Tokyo 2020 has confirmed it has secured all 42 venues required to host the postponed Olympic and Paralympic Games next year after reaching agreements for the Athletes' Village and the Big Sight exhibition centre.
Organisers announced during the first virtual IOC Session today that the competition schedule had been finalised and Tokyo 2020 would begin offering refunds for tickets bought for the Games from the autumn.
Tokyo 2020 chief executive Toshirō Mutō also said a three-party council - involving the Organising Committee, the National Government and Metropolitan Government - would be established to look at coronavirus countermeasures at the Games.
The largely positive sentiments from Tokyo 2020 were accompanied by a warning from IOC Coordination Commission chairman John Coates, who said: "We don’t know what is around the corner."
"We don't know what the state of COVID-19 will be in a year's time, but we need to prepare for it now," Coates added.
Tokyo 2020 said all venues which had been due to host events had the Games gone ahead as planned had been confirmed for the rearranged event.
Organisers announced last month that 80 per cent of facilities had been secured, but negotiations regarding the Athletes' Village and the Tokyo Big Sight - the venue for the International Broadcasting Centre and Main Press Centre - were outstanding.
Those talks have been concluded, with contractors involved in the Athletes' Village agreeing to push back the date at which the facility is handed over.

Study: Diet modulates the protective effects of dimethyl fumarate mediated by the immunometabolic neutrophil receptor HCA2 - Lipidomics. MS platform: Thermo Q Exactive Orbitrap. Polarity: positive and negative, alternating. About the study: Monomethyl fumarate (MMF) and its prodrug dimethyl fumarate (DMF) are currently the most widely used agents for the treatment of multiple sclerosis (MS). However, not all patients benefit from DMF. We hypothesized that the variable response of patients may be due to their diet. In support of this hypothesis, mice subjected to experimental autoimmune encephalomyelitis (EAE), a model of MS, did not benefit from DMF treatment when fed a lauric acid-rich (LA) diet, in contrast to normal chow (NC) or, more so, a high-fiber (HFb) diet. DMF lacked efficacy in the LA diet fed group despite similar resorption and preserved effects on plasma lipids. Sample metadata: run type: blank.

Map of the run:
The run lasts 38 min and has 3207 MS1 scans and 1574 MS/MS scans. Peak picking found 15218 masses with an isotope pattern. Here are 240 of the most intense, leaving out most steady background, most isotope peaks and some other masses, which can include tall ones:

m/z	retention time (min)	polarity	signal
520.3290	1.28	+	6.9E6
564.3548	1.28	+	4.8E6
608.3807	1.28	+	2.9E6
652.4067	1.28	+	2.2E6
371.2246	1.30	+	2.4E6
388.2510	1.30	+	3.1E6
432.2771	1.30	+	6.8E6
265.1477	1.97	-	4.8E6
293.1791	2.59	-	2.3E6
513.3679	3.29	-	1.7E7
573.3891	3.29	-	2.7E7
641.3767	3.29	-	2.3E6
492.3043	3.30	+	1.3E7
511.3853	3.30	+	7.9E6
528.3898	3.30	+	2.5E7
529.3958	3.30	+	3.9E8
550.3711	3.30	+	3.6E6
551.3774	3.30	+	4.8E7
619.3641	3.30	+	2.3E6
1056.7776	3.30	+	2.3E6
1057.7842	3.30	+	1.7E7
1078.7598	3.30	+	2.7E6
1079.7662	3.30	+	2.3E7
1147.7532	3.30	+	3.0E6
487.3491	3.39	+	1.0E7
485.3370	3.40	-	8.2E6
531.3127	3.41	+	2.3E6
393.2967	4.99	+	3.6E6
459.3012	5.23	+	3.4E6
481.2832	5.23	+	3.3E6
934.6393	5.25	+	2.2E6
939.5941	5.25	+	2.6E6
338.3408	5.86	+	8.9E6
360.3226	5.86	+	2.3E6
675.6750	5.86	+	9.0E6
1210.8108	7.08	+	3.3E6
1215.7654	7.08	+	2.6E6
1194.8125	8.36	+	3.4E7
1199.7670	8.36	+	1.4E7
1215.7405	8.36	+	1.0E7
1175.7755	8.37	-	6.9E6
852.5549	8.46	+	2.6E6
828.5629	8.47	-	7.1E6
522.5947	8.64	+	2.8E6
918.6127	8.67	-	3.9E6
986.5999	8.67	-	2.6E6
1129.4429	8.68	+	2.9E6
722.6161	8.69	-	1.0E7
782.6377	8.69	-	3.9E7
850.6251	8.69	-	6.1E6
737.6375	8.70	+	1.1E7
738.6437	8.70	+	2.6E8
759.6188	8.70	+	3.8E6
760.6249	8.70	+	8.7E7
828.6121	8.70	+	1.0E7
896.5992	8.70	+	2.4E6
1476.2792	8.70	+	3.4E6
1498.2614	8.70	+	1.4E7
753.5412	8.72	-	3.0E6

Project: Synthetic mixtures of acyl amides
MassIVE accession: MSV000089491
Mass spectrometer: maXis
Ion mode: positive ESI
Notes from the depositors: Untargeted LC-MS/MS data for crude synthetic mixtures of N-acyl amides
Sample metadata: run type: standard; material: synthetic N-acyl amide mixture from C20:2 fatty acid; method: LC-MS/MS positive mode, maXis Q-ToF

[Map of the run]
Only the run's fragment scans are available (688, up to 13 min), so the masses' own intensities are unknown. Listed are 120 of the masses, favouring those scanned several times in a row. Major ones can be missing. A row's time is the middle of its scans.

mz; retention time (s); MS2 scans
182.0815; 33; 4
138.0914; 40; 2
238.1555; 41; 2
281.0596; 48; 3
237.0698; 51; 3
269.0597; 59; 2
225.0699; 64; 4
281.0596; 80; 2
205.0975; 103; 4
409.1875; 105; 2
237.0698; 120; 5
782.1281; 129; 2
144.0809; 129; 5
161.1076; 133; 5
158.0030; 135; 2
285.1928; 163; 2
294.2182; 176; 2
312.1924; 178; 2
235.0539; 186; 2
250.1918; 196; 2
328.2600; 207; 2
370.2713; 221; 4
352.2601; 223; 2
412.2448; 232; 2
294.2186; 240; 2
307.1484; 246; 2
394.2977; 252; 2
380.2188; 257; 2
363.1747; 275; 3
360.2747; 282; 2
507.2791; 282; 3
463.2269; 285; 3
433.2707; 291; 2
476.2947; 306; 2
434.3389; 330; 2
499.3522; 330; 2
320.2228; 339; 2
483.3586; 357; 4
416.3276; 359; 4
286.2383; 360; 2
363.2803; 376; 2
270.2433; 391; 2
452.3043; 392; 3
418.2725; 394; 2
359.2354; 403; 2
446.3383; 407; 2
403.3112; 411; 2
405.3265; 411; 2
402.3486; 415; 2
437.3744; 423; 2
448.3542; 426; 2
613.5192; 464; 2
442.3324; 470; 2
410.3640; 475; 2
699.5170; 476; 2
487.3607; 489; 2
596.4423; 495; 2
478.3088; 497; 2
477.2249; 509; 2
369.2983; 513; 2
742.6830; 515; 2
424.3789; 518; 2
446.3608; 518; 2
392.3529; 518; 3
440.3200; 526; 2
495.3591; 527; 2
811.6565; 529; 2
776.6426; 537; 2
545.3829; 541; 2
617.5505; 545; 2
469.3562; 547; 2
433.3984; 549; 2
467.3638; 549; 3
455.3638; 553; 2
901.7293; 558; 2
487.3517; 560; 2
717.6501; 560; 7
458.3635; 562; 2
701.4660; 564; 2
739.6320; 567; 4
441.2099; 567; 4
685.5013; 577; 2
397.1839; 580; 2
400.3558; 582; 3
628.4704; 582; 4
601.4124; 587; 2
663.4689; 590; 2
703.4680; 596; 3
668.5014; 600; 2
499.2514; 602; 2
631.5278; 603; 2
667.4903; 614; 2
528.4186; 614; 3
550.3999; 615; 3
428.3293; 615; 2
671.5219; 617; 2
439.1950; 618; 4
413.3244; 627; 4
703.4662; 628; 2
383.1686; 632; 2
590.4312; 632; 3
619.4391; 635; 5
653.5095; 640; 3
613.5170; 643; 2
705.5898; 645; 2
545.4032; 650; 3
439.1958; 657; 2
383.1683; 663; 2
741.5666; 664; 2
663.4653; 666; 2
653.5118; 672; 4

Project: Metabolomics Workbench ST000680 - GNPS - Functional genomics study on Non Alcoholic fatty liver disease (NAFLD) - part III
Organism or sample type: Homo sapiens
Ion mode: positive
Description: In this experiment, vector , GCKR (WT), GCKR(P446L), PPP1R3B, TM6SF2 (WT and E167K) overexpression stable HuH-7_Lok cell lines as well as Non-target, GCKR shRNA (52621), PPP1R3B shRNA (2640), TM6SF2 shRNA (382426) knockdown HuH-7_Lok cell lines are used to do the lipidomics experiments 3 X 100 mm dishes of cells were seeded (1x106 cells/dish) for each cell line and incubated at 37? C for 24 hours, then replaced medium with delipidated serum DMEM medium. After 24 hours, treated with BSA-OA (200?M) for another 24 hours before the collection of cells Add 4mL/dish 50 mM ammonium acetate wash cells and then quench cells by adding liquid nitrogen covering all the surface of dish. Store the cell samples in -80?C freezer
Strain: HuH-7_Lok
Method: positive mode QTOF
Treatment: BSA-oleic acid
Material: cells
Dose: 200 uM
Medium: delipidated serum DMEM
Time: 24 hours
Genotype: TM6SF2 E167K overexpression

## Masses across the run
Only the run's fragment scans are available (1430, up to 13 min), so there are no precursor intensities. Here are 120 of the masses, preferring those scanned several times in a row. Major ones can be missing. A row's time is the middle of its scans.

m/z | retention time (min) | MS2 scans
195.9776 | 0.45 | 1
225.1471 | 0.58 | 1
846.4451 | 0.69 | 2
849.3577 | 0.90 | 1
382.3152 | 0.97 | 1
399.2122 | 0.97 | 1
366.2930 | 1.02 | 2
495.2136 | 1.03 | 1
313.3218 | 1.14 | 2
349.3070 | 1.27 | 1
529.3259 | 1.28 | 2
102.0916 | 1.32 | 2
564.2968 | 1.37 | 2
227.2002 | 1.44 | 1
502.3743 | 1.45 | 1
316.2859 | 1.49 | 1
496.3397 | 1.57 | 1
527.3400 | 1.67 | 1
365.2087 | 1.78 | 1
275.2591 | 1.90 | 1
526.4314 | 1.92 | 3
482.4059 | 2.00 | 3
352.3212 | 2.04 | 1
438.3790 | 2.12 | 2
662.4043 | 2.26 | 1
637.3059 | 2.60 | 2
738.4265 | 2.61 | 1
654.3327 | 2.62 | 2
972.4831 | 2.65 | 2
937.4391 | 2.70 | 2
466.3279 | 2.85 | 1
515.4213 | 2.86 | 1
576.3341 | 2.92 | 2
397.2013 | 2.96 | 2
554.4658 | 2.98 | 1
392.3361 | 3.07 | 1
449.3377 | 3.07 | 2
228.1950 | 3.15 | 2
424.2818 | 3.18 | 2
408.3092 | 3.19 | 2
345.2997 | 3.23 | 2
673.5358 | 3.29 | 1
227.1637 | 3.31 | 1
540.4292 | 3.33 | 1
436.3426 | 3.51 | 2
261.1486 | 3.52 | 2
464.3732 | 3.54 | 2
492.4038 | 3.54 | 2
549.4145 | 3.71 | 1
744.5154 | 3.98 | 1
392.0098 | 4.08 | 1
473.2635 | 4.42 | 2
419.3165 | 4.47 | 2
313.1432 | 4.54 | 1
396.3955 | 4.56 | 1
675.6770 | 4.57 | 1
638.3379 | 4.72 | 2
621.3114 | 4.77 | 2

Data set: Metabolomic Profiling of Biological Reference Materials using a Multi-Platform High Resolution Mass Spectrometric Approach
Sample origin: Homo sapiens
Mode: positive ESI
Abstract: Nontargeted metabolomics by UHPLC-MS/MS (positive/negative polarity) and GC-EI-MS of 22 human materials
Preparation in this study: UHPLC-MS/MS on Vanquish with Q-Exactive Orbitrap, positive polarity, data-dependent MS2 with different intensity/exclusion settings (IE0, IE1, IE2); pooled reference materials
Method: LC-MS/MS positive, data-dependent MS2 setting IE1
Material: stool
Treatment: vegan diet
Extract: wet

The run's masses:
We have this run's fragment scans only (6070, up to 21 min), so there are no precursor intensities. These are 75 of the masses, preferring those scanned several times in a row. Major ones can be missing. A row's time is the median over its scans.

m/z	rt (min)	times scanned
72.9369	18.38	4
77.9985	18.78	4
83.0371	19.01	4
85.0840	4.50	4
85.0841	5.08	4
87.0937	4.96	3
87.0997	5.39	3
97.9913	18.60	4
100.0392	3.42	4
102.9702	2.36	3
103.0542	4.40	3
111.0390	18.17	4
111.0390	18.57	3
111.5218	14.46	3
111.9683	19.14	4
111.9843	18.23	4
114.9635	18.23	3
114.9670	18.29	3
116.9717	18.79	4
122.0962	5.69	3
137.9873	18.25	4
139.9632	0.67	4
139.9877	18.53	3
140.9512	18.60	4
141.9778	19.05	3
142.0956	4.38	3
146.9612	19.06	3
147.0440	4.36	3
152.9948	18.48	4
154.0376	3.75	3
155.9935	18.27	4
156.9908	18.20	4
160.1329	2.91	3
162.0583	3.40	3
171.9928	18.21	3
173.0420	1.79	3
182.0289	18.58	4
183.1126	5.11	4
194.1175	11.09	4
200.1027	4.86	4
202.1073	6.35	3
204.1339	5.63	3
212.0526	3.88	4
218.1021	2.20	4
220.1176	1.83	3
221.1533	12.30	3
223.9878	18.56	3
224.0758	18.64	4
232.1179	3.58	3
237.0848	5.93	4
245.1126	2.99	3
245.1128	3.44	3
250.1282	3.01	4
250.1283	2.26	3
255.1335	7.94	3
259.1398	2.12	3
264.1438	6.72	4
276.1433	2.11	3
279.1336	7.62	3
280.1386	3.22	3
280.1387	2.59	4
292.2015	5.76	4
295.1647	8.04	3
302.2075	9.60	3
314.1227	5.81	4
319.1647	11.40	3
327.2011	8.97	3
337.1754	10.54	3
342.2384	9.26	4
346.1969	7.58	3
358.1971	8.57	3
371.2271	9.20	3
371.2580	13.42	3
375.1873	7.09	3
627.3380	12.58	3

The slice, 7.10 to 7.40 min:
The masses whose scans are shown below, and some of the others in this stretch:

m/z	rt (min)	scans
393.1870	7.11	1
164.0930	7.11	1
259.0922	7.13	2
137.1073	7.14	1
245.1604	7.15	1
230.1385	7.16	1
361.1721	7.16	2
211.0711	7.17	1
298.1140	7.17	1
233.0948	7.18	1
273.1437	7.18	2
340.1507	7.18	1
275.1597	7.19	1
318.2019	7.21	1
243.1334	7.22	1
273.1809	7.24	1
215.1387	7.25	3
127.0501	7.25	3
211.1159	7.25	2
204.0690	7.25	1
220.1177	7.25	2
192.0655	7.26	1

Tokyo 2020 has also been able to negotiate access for the required time period to the Big Sight, a development welcomed by Coates, who said preparations at the facility were too far along to "start again".
Mutō also confirmed the competition schedule for the Games in 2021 would remain the same.
It includes what organisers are calling their own "Super Saturday" - the penultimate day of competition which is set to include 34 event finals.
The first action of the Tokyo 2020 Olympics will come in softball, which begins two days before the July 23 Opening Ceremony.
No details on the COVID-19 countermeasures have yet been announced, but Mutō said further information would be released in the autumn.
Coates said the three-party council will help "prepare for all scenarios which may be necessary" at the postponed Olympics, scheduled to run from July 23 to August 8 2021.
Concerns have been raised that it will be difficult for the Games to be held without a vaccine for COVID-19, while Tokyo has seen a spike in coronavirus cases in recent weeks.
Under a roadmap published by Tokyo 2020 last month, the implementation of COVID-19-related measures is expected to be tested in early 2021.
Limiting the number of spectators at venues is among the countermeasures which could be considered.
Tokyo 2020 also confirmed recent reports that it would offer refunds to those who have bought tickets for the Olympics and Paralympics but can no longer attend.
Tickets purchased for this year's event will remain valid for the postponed Games.
Tokyo 2020 was expected to sell around nine million tickets worldwide.
During his presentation, Mutō also referenced the "simplification" of the Games promised by organisers and the IOC, but provided no specifics on what this might entail.